When Rev. Billy Graham visited the people of Scotland in 1955, he was warmly welcomed and preached the gospel in crusades across that country for six weeks, resulting in over 50,000 recorded decisions for Christ.
Times have changed, however.
In 2019, Billy Graham’s son, Franklin, who now heads up the Billy Graham Evangelistic Association (BGEA) begun by his father, scheduled an outreach at the Glasgow Scottish Events Center’s (SEC) Hydro Arena for May 2020 in cooperation with a local church. A few months before the event, Graham and the BGEA were notified that the event had been cancelled.
Why? Although reportedly attributed to “security concerns,” the Glasgow City Council had expressed fears that Graham’s message would offend homosexual-identified citizens as well as Muslims. “Recent adverse publicity” was also cited by the events staff of the SEC.
The BGEA sued Glasgow and the SEC, and this week a Scottish judge ruled in BGEA’s favor, citing the United Kingdom’s Equality Act.
Sheriff John McCormack of the Glasgow Sheriff Court issued a decision in favor of Graham’s freedom of speech and religion that would have made any American supporter of our own First Amendment nod in in approval:
“The law cannot endorse an outcome whereby a mainstream Christian religious gathering cannot be held because some members of the community, however vehemently, disagree with religiously based beliefs to which they take objection,” Judge McCormack wrote.
“Such objectors in a democratic society undoubtedly have a right to freedom of expression and of assembly to protest against other’s religious views. What they do not have is a right to silence them or to stop religious assemblies from being held and from making welcome all who would come and hear the Good News preached by Franklin Graham at the Glasgow SSE Hydro Event,” the judge added.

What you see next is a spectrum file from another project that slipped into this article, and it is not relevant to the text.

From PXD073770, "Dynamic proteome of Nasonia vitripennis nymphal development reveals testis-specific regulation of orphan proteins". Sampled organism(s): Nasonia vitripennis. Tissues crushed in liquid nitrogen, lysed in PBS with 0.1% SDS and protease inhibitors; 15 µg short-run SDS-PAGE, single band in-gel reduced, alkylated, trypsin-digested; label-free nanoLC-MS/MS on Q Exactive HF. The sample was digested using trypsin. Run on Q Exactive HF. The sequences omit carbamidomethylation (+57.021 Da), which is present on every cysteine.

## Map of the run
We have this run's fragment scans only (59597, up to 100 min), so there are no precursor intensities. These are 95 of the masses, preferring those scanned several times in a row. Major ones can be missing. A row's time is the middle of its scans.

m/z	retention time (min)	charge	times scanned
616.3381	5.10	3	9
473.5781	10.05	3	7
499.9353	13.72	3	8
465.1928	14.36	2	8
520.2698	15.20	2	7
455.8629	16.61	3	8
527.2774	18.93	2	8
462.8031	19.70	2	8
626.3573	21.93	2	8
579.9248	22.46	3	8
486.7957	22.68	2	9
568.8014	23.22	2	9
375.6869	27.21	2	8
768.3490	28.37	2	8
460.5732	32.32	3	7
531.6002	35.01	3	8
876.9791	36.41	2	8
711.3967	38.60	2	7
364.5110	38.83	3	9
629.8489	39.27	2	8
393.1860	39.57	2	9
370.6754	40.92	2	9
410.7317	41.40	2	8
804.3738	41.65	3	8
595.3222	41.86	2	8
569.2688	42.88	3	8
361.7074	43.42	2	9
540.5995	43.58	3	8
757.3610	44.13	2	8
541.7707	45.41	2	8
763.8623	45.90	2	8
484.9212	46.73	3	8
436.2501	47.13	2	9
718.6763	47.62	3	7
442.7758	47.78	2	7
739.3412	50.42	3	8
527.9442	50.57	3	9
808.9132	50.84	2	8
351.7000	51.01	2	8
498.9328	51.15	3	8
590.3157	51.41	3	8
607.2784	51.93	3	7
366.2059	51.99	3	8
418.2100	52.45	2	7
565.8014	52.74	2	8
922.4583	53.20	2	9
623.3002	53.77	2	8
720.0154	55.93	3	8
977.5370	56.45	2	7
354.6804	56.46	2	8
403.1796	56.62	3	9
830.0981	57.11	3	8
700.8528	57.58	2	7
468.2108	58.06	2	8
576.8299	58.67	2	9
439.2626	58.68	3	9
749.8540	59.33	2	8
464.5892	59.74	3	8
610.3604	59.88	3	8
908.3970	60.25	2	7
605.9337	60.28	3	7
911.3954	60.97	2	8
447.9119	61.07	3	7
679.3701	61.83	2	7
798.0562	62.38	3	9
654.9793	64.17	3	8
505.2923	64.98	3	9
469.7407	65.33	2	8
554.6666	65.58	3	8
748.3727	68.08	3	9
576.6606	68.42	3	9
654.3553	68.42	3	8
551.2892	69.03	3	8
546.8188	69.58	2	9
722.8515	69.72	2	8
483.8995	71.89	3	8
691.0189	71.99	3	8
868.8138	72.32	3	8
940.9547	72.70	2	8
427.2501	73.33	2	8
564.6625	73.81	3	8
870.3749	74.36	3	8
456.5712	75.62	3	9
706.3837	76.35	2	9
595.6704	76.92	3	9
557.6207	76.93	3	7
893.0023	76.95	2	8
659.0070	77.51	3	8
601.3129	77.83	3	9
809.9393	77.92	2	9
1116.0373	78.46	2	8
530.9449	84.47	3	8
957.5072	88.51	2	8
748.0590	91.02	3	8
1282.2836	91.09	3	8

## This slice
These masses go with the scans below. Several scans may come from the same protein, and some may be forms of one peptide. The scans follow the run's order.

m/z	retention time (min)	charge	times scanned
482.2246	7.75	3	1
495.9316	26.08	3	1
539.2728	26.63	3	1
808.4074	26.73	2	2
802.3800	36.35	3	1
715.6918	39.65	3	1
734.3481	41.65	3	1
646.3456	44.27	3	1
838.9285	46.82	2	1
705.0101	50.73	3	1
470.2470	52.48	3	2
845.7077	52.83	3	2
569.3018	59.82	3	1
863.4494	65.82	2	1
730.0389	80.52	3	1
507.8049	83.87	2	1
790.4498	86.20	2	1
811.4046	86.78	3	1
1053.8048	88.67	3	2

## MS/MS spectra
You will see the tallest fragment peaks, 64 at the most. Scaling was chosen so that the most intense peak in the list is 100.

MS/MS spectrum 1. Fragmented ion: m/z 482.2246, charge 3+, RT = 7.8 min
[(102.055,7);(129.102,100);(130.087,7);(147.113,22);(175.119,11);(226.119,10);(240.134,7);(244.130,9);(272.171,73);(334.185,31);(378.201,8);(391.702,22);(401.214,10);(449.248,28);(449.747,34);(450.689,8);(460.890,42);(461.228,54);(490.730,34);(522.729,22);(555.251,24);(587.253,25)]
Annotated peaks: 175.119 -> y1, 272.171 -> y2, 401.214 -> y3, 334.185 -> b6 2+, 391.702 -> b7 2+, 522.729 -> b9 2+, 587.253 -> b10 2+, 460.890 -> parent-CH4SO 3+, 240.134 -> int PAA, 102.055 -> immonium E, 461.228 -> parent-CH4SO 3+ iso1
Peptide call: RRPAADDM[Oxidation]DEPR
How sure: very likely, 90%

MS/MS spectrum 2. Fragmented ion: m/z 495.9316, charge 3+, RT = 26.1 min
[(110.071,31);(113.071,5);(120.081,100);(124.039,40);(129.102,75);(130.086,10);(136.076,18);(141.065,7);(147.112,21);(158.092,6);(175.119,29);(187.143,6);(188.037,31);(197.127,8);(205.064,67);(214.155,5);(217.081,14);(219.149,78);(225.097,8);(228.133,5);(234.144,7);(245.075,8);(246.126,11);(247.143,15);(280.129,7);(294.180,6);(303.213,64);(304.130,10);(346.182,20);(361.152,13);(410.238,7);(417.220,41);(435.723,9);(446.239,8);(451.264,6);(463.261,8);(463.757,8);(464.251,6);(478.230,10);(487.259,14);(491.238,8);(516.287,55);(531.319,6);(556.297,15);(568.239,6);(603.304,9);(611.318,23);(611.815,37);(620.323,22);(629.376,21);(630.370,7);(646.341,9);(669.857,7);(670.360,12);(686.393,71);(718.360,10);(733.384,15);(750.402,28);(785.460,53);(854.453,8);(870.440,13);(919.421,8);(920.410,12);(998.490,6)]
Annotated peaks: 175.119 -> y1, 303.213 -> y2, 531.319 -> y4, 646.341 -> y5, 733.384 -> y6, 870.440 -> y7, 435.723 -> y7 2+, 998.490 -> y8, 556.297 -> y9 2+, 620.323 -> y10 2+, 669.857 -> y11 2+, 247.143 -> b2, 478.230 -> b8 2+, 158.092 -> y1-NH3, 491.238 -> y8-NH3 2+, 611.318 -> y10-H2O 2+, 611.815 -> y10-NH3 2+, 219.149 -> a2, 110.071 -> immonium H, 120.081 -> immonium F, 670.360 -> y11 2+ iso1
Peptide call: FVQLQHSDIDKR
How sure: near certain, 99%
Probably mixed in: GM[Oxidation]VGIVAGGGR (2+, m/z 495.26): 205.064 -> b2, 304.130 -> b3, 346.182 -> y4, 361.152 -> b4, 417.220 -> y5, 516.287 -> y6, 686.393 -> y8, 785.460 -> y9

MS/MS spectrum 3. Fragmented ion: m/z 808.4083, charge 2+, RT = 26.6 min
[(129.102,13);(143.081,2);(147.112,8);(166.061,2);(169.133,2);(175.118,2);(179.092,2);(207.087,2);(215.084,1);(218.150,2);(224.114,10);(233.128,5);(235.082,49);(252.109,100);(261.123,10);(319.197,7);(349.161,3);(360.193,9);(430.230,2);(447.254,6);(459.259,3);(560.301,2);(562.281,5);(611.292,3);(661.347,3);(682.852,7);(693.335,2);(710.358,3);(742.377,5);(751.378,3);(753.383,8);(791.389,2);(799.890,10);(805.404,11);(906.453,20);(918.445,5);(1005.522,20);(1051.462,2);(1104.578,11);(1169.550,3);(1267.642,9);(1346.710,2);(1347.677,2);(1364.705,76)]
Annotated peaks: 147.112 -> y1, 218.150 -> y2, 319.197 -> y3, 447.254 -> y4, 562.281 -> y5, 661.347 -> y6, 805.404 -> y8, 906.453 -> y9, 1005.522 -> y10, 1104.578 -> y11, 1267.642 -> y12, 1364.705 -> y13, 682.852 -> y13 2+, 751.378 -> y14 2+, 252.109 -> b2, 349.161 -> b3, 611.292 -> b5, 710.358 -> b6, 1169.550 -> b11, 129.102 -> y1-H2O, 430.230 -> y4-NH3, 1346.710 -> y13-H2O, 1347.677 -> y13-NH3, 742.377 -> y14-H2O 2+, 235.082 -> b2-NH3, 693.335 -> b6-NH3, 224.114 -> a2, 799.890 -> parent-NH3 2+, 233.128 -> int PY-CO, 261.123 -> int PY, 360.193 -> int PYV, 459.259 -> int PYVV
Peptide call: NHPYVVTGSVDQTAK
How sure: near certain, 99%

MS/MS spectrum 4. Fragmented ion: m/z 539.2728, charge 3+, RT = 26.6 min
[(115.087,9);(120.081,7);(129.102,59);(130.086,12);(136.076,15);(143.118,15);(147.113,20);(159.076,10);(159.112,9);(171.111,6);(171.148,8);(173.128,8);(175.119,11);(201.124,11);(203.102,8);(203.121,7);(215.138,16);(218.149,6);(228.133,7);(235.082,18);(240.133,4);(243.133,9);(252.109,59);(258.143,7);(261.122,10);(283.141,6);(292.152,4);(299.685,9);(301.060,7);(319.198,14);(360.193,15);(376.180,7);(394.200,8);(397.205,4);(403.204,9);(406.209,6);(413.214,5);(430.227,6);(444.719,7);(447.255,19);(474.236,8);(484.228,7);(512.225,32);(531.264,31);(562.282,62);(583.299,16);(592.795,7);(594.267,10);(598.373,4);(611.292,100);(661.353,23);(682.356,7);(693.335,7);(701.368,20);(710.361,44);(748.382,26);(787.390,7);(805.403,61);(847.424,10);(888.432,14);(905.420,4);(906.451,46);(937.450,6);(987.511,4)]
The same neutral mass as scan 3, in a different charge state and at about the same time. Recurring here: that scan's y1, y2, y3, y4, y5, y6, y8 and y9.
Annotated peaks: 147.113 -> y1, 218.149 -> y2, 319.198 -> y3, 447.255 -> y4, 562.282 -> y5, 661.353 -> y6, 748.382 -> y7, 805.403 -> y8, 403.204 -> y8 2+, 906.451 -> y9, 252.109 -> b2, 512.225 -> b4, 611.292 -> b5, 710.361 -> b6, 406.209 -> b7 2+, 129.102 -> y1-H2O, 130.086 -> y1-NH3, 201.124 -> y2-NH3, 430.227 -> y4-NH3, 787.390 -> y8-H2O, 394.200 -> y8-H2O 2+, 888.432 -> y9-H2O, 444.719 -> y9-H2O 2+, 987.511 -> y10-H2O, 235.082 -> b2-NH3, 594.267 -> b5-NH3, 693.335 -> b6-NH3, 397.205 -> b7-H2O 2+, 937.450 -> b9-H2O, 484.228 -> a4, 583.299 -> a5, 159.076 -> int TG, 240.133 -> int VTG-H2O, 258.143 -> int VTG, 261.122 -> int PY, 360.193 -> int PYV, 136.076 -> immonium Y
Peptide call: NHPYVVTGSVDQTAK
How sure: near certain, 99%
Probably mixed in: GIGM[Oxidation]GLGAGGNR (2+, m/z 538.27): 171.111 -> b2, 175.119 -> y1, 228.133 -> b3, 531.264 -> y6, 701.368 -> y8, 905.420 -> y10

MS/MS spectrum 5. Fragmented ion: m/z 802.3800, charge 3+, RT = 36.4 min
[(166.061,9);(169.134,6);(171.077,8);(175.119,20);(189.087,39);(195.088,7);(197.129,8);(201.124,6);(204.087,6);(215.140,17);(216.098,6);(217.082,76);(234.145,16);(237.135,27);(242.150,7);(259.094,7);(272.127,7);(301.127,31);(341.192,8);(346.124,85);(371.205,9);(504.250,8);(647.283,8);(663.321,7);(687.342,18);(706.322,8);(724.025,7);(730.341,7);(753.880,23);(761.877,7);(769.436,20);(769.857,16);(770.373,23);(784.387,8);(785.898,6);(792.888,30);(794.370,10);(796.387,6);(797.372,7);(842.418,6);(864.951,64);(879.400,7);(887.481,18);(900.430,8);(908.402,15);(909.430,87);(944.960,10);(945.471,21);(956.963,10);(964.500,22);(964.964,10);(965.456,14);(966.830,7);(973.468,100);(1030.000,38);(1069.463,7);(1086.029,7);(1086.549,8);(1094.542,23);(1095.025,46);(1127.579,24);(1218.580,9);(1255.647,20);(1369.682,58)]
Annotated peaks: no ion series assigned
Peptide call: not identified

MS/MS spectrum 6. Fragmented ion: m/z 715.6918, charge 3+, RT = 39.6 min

In the U.S., we would identify the attempt to silence free speech in that instance as a “heckler’s veto.” But, instead of cancelling free speech because of concerns over someone’s objections, the government has a duty to ensure that the speech is protected. The UK Sheriff used much the same reasoning in his decision.
Sheriff McCormack awarded the BGEA damages in the amount of $109,927, plus expenses to be determined in a subsequent proceeding.
In a press release, Franklin Graham said, “I am grateful to God for this decision—it is a clear victory for freedom of speech and religion in the UK. This case was never about financial remedies—it was about the preservation of religious freedom in the UK—particularly the right for Christians to share the Gospel in the public square.
“I want to thank Sheriff John McCormick for upholding the law and affirming that Christians must be treated fairly and equally. This ruling will be a great encouragement for Christians and people of all faiths across the UK and many other parts of the world.”
Glasgow was not the only venue that cancelled events scheduled by Graham and the BGEA, prompting legal action. To date, five venues have settled with Graham – including one in Stirling, Scotland – and two other lawsuits remain pending. The legal problems did not prevent Graham and the BGEA from spreading the gospel in the UK this year, however.
According to the BGEA, the rescheduled God Loves You Tour with Franklin Graham took place in May and July 2022, which included stops in Liverpool, South Wales, Sheffield, and London. Christians from more than 2,000 churches across the UK partnered with the tour, and nearly 20,000 people attended the events across all four cities.
Photo from Getty.